The whiff of scandal seems to follow Andres Serrano (born 1950), but as an artist he’s so much more than that.
Of course there was ‘Immersion (Piss Christ)’ from 1987, a highly stylised photograph of a crucifix submerged in a multi-coloured liquid that we know to be blood and urine.
‘For this is my blood,’ Jesus would have said. Serrano was accused of blasphemy in the United States in 1989.
The work was vandalised again in 2011 when it was part of the Yvon Lambert collection in Avignon.
As if scandal only clung to Robert Mapplethorpe’s work, which was attacked at around the same time in the United States.
Come on, let’s be fair here.
It is only fitting that Serrano is returning to this beautiful corner of the south of France with a show at the enlarged Lambert collection in Avignon and at Les Rencontres d’Arles festival of photography, which opens this week.
He is also the subject of a major retrospective at the Musées Royaux des Beaux Arts in Brussels, Belgium until 21 August. The article written in the catalogue for the occasion by Germano Celant, the famous art critic and one of the first people to show Robert Mapplethorpe, carries the fine title: ‘From Paradise to Hell: Andres Serrano’.
I recently interviewed Andres Serrano when he was in Paris.
To my mind, Serrano is a great artist whose major strengths include the fact that no subject is taboo to him.
Serrano is someone who is not programmed like the rest of us. He shakes the foundations of society. He synthesises important themes through his personal vision, whether it’s death (see his morgue series), racism (c.f. his terrifying images of the Ku Klux Klan) or sexuality and its fetishes (the excellent History of Sex).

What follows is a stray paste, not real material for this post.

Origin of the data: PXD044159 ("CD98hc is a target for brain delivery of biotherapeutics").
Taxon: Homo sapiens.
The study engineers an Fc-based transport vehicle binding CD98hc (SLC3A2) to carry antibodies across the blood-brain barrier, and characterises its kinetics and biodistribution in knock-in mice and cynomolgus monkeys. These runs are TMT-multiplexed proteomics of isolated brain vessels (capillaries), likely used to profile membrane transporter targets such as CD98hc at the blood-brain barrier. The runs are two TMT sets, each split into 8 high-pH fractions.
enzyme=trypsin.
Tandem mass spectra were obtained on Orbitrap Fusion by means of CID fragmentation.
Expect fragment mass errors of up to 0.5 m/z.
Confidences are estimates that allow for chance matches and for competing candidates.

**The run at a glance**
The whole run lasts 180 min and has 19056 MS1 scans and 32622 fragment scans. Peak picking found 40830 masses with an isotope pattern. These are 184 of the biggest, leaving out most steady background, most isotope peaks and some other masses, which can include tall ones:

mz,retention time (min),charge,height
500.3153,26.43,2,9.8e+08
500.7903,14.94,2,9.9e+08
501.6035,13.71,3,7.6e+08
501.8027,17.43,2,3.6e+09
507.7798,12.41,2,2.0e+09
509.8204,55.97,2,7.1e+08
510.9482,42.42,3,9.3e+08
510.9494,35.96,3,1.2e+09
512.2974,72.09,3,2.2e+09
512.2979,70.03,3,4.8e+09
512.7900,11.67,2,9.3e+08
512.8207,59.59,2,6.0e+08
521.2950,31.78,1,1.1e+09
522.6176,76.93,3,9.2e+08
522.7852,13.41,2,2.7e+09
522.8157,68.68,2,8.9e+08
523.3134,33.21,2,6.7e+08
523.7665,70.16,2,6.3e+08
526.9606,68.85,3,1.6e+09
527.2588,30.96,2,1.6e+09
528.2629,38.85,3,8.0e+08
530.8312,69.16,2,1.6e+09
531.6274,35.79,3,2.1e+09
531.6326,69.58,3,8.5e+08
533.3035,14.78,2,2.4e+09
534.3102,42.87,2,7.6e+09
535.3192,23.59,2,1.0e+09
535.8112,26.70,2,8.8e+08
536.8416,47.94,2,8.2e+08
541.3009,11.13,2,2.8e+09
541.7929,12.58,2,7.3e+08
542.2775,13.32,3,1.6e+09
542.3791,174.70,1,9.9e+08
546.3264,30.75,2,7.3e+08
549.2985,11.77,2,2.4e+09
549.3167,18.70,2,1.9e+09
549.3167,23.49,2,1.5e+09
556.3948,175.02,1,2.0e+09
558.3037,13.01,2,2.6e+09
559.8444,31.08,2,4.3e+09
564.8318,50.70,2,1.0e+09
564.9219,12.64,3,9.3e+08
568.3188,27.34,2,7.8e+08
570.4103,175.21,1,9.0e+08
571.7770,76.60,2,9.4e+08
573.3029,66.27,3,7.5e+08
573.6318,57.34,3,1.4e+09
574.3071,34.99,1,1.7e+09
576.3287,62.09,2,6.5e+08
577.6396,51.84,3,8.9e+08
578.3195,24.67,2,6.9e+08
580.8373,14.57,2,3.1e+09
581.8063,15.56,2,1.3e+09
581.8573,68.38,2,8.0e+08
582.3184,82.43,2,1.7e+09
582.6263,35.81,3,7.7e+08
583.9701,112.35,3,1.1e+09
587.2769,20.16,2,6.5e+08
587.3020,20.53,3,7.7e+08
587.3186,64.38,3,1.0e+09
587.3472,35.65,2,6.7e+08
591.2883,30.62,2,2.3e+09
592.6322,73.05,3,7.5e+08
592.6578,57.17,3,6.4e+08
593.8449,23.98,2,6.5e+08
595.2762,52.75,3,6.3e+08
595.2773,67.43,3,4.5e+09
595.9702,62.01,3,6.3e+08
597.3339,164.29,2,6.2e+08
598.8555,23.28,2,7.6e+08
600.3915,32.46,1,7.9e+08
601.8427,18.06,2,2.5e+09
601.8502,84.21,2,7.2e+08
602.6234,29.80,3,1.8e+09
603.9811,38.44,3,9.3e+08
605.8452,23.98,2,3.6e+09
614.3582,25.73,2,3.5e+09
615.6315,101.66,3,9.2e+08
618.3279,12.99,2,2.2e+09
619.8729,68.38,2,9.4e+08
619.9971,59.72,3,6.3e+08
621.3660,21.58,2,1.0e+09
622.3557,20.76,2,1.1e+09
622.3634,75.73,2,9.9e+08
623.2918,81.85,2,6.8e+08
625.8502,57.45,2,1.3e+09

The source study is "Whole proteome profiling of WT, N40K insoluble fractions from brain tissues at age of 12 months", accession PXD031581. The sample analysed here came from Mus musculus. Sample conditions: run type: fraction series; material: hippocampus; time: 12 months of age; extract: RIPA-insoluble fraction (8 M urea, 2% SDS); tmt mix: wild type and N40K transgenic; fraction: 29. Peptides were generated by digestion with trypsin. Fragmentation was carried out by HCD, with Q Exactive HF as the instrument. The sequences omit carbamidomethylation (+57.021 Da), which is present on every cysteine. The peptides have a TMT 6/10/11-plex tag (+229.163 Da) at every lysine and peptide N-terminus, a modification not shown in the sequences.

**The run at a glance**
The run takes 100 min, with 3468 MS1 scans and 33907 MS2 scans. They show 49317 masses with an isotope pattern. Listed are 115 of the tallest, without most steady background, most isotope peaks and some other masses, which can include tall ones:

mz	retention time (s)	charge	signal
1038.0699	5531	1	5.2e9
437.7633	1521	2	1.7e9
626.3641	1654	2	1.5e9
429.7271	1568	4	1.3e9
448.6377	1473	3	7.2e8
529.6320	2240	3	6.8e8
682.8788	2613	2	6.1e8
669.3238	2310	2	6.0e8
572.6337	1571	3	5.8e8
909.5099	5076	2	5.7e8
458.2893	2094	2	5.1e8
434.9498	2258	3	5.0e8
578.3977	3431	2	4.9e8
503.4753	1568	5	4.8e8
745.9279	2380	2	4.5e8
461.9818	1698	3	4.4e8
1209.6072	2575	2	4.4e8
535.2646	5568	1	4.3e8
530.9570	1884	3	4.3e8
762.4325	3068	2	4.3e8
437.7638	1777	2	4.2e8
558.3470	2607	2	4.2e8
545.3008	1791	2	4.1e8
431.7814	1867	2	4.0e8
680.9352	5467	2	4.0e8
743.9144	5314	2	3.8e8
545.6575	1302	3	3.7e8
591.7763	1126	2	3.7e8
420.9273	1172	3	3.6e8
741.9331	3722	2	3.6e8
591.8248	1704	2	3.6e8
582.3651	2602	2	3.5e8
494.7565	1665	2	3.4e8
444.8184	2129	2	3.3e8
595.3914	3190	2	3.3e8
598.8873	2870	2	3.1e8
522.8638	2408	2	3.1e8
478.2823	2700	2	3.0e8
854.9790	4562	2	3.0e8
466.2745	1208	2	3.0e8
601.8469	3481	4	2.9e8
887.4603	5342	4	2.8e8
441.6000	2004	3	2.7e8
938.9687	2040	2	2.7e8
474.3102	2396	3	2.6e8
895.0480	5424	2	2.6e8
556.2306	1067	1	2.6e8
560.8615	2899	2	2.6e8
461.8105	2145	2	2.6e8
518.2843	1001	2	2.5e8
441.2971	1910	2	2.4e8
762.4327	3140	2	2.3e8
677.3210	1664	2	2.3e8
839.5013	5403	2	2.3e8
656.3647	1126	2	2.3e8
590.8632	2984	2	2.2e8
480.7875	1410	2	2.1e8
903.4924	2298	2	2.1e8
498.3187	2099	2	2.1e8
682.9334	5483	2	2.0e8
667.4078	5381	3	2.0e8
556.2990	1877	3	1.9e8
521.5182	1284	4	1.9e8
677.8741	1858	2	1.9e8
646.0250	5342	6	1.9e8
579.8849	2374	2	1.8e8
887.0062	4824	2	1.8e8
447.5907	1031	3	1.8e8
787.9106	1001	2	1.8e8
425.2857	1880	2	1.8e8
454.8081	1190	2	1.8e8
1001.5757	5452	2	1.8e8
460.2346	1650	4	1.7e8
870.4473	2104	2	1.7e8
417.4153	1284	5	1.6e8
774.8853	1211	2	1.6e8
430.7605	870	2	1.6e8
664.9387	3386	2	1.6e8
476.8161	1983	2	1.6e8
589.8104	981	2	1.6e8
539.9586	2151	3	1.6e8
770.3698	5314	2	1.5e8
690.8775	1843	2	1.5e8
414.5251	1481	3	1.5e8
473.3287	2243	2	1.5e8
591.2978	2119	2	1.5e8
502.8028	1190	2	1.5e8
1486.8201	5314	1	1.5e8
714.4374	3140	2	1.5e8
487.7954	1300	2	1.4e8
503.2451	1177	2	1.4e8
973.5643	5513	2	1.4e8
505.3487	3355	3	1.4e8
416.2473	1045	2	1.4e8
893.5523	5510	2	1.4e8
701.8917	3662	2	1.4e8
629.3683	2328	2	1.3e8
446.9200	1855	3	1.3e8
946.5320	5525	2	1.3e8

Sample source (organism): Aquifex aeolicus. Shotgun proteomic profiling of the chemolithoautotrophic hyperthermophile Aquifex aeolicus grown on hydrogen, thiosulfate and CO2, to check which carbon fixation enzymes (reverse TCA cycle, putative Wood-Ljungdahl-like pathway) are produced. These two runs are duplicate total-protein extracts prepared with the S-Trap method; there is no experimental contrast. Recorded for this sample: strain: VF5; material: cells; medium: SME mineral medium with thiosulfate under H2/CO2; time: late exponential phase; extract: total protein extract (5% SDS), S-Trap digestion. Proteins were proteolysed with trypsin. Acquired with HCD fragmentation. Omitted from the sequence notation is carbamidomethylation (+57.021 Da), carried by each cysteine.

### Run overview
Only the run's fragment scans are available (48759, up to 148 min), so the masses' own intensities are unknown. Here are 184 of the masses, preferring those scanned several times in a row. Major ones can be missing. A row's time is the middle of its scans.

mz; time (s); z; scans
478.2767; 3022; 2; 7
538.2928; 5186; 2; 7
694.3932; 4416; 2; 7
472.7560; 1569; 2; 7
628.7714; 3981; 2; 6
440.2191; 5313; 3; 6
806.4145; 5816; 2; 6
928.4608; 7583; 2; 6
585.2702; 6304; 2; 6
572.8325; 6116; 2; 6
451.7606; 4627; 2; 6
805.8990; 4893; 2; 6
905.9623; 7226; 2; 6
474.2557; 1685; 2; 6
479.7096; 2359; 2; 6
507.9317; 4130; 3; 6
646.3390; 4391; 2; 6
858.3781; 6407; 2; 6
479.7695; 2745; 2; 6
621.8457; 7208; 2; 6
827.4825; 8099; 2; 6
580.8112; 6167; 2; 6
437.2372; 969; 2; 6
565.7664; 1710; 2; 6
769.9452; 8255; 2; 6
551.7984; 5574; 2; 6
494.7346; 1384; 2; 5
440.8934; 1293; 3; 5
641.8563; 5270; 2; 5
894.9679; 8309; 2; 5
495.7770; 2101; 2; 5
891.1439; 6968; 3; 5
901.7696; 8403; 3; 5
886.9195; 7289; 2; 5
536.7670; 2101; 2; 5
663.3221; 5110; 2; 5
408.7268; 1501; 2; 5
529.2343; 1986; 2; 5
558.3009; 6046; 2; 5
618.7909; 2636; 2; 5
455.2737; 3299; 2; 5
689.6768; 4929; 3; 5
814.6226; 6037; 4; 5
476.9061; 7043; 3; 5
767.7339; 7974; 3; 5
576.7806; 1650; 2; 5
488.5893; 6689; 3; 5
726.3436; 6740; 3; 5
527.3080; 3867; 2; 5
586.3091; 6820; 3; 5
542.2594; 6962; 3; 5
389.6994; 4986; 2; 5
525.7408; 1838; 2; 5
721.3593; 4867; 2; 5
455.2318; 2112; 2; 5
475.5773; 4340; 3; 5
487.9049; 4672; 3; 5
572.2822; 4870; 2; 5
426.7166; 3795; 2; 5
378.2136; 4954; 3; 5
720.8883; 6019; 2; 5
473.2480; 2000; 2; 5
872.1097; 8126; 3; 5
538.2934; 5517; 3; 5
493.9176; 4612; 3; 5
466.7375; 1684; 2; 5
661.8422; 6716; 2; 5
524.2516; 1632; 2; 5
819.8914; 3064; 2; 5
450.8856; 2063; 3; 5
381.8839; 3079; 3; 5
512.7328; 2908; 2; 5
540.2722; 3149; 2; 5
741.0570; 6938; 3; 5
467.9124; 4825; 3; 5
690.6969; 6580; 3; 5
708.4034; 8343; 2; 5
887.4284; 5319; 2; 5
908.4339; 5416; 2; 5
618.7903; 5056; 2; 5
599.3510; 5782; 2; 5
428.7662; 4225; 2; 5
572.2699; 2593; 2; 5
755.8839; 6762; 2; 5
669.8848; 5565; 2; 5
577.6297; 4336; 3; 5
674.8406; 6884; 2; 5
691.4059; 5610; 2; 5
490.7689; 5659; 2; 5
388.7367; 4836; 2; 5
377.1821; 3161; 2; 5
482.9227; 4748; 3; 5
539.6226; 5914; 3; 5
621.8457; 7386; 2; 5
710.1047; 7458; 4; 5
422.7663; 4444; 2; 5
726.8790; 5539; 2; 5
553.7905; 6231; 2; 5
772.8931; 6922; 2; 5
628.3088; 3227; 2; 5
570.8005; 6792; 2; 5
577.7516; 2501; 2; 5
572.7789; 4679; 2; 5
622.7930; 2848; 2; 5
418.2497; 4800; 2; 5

The series on Cuba, shown for the first time in Paris in 2014 at the Yvon Lambert Gallery, was possibly a little weaker.
It’s certainly the sulphurous reputation surrounding his work that explains why Serrano has only had one monographic exhibition in the United States compared with 14 in Europe.
This is how he understands it.
Arles will be showing images from his America series (2001-2004) on the night of the 8th of July. The artist has a way of approaching situations that defies all expectations.
He says that he produced this series after the 9/11 attacks. ‘We were perceived as enemies. I wanted to show the enemies.’ And among them is Donald Trump in a shot never seen prior to the Brussels exhibition.
Serrano also tried in vain to shoot Bill Clinton and his wife Hilary but they declined the offer. Serrano always has respect for his subjects, and that includes Donald Trump. He says:
The forthcoming series from this taboo-breaking artist will be on torture. There will be fifty images in a very large format. He visited eight countries, 16 cities, torture museums, specialists and victims for the project…
But right now Andres Serrano is keen to sit back, take stock and write his memoirs: ‘another torture. The flashbacks are painful. I am aware that what I think is really politically incorrect. I could be criticised for that. Controversy will continue to surround Andres Serrano.
But that’s also the way that societies move forward.’